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rchovet April 17, 2013 05:55

Foam flow through a channel
Good day everyone,

I've been working on a project for the last month and it's been really hard to obtain anything from the CFX software. I've read all previous threads with similar problems and tried their solutions, but no one seems to work.


Multiphase problem:
Air (Disperse fluid) + Water (Continuous fluid) (Foam Flow)
Square channel (21x1 mm) (2D problem)
Channel length: 315 mm
Mesh element size: 0,5 mm square
Walls at the top and bottom
Symmetry at both side faces
Inlet: 2 cm/s (Air Volume Fraction: 0.7 and Water Volume Fraction: 0.3)
Outlet: Average Static pressure 1 atm

The main objective is to determinate the pressure losses along the channel. I've tried it all: steady state, transient, turbulent, laminar, changing the timestep, prolonging the outlet, openings, specified blend factor, course mesh. The problem doesn't even start it makes 2 iterations and crashes.

If anyone can give me a clue of what to do, you'll relief me from a lot of suffering. :D

Thanks in advance


JuPa April 17, 2013 06:58

When it crashes what does the .out file say?

Have you tried double precision?

rchovet April 17, 2013 07:23

Thanks for the answer RichochetJ,

I've always used double precision option checked.
In the first iteration it starts to put walls at the outlet (I understand why it does that), then crashes and says:
ERROR #004100018 has occurred in subroutines FINMES
Fatal overflow in linear solver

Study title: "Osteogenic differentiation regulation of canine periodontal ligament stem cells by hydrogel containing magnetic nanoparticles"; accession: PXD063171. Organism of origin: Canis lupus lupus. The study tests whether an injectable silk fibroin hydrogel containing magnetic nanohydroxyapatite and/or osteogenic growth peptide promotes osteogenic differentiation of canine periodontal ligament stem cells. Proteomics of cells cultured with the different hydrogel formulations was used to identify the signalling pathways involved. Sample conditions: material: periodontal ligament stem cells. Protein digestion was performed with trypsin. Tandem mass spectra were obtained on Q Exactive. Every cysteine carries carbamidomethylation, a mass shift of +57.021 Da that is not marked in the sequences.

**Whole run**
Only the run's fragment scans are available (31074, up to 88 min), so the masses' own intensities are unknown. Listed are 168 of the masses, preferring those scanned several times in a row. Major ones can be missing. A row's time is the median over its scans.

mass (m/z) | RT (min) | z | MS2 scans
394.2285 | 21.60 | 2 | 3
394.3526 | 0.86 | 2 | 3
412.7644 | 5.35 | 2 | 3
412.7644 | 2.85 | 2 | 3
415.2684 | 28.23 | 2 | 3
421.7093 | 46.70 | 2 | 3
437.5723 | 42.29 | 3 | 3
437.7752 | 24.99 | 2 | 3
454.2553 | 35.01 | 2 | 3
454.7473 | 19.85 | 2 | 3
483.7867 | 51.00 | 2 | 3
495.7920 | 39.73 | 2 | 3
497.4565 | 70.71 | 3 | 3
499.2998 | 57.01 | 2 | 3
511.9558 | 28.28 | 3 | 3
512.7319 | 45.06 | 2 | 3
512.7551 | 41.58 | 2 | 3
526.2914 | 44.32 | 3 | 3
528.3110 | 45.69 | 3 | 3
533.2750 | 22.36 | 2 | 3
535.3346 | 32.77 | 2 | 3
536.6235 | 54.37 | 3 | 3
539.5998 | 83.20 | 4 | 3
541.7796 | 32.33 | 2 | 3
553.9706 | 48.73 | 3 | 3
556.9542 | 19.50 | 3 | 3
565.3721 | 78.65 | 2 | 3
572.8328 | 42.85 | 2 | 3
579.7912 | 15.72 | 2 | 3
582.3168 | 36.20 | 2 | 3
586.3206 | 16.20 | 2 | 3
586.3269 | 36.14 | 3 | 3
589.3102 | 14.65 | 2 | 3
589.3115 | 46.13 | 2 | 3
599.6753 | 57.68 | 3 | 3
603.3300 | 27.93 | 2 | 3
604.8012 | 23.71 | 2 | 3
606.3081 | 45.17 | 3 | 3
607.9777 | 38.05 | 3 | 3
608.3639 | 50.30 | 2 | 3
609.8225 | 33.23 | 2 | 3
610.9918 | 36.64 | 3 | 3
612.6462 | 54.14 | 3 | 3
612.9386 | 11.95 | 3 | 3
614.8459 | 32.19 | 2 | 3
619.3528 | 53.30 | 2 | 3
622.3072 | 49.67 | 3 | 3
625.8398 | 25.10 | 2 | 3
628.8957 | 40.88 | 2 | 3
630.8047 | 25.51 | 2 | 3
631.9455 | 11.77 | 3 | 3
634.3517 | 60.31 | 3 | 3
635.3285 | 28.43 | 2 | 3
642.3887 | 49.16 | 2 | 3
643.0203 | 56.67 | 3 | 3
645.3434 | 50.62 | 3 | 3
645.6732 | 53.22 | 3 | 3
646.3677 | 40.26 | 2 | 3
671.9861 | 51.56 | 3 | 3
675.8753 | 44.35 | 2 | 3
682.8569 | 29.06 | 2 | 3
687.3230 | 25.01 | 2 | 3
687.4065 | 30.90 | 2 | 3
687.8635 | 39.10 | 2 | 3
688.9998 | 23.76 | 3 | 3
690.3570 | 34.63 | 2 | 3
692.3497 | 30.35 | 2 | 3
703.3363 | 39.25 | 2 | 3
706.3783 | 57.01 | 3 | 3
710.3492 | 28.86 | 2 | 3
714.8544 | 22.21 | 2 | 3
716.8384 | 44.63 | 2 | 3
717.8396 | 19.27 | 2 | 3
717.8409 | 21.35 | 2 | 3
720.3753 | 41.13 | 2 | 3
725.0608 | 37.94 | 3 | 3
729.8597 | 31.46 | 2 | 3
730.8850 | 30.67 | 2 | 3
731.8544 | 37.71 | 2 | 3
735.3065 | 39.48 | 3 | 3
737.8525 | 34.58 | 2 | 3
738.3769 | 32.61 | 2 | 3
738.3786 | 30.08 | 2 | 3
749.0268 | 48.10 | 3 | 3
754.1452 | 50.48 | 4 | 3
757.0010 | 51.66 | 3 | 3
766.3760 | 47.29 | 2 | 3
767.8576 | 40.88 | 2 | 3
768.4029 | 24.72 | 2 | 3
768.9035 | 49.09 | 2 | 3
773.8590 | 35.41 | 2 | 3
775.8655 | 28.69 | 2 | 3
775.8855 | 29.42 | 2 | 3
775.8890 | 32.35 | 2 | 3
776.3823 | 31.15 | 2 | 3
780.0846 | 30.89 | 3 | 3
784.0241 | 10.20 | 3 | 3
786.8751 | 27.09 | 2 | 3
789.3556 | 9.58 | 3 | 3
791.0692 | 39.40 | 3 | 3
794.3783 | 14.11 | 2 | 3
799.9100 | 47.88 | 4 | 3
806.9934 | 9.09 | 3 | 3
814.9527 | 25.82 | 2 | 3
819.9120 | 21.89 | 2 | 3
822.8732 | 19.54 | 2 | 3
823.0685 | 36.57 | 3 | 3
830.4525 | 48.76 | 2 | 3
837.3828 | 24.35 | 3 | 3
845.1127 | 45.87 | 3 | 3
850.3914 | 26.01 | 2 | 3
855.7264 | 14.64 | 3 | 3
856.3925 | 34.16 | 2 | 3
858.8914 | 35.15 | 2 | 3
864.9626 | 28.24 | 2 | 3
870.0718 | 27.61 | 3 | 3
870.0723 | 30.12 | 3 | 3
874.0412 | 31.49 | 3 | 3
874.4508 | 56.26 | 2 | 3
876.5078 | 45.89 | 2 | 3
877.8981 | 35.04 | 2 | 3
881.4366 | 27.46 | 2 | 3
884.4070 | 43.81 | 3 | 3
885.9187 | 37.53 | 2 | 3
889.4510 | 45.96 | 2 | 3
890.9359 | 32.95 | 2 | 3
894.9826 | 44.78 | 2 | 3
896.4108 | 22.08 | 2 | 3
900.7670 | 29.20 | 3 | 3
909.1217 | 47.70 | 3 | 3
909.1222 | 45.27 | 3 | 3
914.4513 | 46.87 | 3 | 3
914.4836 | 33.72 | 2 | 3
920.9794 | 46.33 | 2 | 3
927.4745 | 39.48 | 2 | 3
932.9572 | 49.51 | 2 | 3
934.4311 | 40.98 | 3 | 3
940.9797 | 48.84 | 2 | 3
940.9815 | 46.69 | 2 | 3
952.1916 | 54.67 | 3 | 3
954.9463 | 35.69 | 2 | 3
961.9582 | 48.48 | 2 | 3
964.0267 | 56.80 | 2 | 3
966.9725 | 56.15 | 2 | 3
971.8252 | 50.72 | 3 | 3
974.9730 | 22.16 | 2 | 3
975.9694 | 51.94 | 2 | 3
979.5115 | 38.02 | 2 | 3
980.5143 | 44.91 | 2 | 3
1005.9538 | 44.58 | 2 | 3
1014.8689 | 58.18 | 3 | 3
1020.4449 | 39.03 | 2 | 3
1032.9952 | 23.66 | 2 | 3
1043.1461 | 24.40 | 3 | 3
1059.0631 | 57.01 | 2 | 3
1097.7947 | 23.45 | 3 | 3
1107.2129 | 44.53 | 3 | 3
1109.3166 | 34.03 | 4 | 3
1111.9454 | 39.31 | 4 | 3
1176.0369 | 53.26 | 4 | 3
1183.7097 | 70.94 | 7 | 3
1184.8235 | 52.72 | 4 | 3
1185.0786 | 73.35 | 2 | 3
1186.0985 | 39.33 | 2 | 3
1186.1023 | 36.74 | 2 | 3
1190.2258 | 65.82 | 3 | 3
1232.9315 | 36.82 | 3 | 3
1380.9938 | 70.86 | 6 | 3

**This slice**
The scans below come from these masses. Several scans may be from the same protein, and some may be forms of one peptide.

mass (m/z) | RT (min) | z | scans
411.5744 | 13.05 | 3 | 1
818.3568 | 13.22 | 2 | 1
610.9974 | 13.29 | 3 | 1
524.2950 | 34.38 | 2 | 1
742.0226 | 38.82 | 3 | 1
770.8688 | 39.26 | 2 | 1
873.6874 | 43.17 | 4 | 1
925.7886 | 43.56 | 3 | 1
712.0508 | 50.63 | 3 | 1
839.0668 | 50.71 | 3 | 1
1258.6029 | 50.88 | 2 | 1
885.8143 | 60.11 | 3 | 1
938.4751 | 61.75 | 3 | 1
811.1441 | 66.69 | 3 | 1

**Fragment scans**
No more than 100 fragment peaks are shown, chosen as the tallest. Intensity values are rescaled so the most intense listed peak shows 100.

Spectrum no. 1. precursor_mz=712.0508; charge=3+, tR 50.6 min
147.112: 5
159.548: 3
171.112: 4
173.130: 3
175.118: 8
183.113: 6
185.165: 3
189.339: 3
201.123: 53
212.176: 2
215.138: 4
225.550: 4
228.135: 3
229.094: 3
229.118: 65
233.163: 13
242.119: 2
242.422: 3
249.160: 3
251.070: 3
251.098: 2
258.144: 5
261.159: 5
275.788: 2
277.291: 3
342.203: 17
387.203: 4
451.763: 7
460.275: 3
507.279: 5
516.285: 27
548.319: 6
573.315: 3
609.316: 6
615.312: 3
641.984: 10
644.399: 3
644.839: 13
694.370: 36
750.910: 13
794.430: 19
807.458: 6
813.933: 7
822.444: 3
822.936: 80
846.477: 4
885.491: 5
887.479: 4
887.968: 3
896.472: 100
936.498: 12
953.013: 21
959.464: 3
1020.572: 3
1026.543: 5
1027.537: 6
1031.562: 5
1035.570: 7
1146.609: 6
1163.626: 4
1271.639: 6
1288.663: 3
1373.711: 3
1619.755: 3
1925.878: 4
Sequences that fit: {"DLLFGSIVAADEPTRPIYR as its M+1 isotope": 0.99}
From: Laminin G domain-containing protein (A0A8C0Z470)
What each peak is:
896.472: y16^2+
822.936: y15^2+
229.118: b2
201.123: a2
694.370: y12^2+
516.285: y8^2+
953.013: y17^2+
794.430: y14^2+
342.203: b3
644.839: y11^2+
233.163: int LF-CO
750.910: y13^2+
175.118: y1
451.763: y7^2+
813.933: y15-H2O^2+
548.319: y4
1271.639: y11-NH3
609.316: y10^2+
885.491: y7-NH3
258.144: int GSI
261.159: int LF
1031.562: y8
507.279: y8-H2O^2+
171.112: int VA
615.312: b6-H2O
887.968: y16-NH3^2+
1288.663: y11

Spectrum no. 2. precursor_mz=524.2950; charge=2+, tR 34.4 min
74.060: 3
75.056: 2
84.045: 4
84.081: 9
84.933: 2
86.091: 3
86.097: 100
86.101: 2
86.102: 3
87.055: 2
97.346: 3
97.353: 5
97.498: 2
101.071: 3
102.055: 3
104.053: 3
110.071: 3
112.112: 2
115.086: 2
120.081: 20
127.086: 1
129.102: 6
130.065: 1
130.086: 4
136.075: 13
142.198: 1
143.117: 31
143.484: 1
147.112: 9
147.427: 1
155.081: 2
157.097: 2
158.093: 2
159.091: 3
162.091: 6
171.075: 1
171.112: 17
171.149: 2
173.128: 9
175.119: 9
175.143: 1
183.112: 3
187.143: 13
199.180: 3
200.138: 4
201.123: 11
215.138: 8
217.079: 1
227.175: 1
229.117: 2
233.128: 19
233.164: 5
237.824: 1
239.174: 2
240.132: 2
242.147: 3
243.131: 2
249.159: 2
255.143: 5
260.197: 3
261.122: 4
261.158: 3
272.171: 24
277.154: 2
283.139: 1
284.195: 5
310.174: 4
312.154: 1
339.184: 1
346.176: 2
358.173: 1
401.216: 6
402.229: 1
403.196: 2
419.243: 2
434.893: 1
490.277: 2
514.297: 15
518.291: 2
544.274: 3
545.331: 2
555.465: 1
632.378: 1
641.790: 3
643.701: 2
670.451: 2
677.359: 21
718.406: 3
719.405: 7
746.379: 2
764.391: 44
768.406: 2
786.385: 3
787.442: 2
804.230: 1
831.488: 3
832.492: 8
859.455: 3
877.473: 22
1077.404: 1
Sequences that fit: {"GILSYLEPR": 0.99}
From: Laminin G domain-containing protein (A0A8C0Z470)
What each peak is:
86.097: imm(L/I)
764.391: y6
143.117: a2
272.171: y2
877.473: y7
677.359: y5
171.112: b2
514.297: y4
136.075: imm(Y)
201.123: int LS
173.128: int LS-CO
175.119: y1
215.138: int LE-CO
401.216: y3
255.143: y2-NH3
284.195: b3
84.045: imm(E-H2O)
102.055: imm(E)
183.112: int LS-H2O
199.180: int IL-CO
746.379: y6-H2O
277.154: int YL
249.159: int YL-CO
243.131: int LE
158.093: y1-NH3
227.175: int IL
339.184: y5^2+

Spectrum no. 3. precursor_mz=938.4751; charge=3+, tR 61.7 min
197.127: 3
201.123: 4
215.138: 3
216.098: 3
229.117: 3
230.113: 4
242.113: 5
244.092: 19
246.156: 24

oj.bulmer April 17, 2013 07:54

This is a classic case of divergence. Moreover, the approach you took seems to be like taking all sorts of medicines to see which one gives you relief. Instead, I would first diagnose the disease and then decide the course of medication!

1) It's a multiphase problem, try using a nice hex mesh for faster progress.
2) Try local timescale in steady state and try increasing its value. This should facilitate different timescales through out the domain, depending on the local courant numbers, instead of auto timescale that uses universal timescale. Try value of 5, or increase if necessary.
3) If the solution still diverges, try transient state with adaptive timestep, minimum timestep being 1e-8 s and max being say 1000 s, min max coeff being 5 and 10. Let CFX decide the proper timescale, since you never know whether the timesteps you tried were sufficient, before ruling it out. Make sure you give reasonable convergence target.


rchovet April 17, 2013 07:57

Thanks a lot OJ,

I'll be back as soon as i finish the diagnose.


ghorrocks April 17, 2013 08:00

The overflow is a FAQ:

This is a very high air volume fraction. Are you sure your multiphase model is valid?

rchovet April 17, 2013 08:03


Thanks for the link, i've already read it. Trust me i've tried it all.
However, how do i know if the multiphase model is valid?


ghorrocks April 17, 2013 08:16

Read the CFX documentation on the multiphase models you are using and follow up the references listed - especially the momentum transfer models. These models are only valid for specific ranges of volume fraction.

rchovet April 17, 2013 08:18

Got it.
I'll be back with the answer
Greetings to all

rchovet May 14, 2013 06:36

Still Stuck!
Good day everyone,

So I'm back with the results from your previous recommandations.

I change the mesh... Still nothing
I tried a physical timestep and increasing its value... Nothing
Transient state with adaptative timestep... Nope

And finally re-read the whole multiphase model theory and find some interesting things:
There is no volume fraction limit... Only for some drag models (Schiller Nauman and Wen Yu) but this is not the case.
Some time convergence can be obtained by defining a minimum volume fraction bigger than the default (10e-18).... Still it did not work

The closest I've got to any result is using the multiphase homogeneous model... Because my bubbles diameter is 0.5mm so I assume is small enough to apply it. Is this correct? Anyways, it does not converges and results are far away from reality.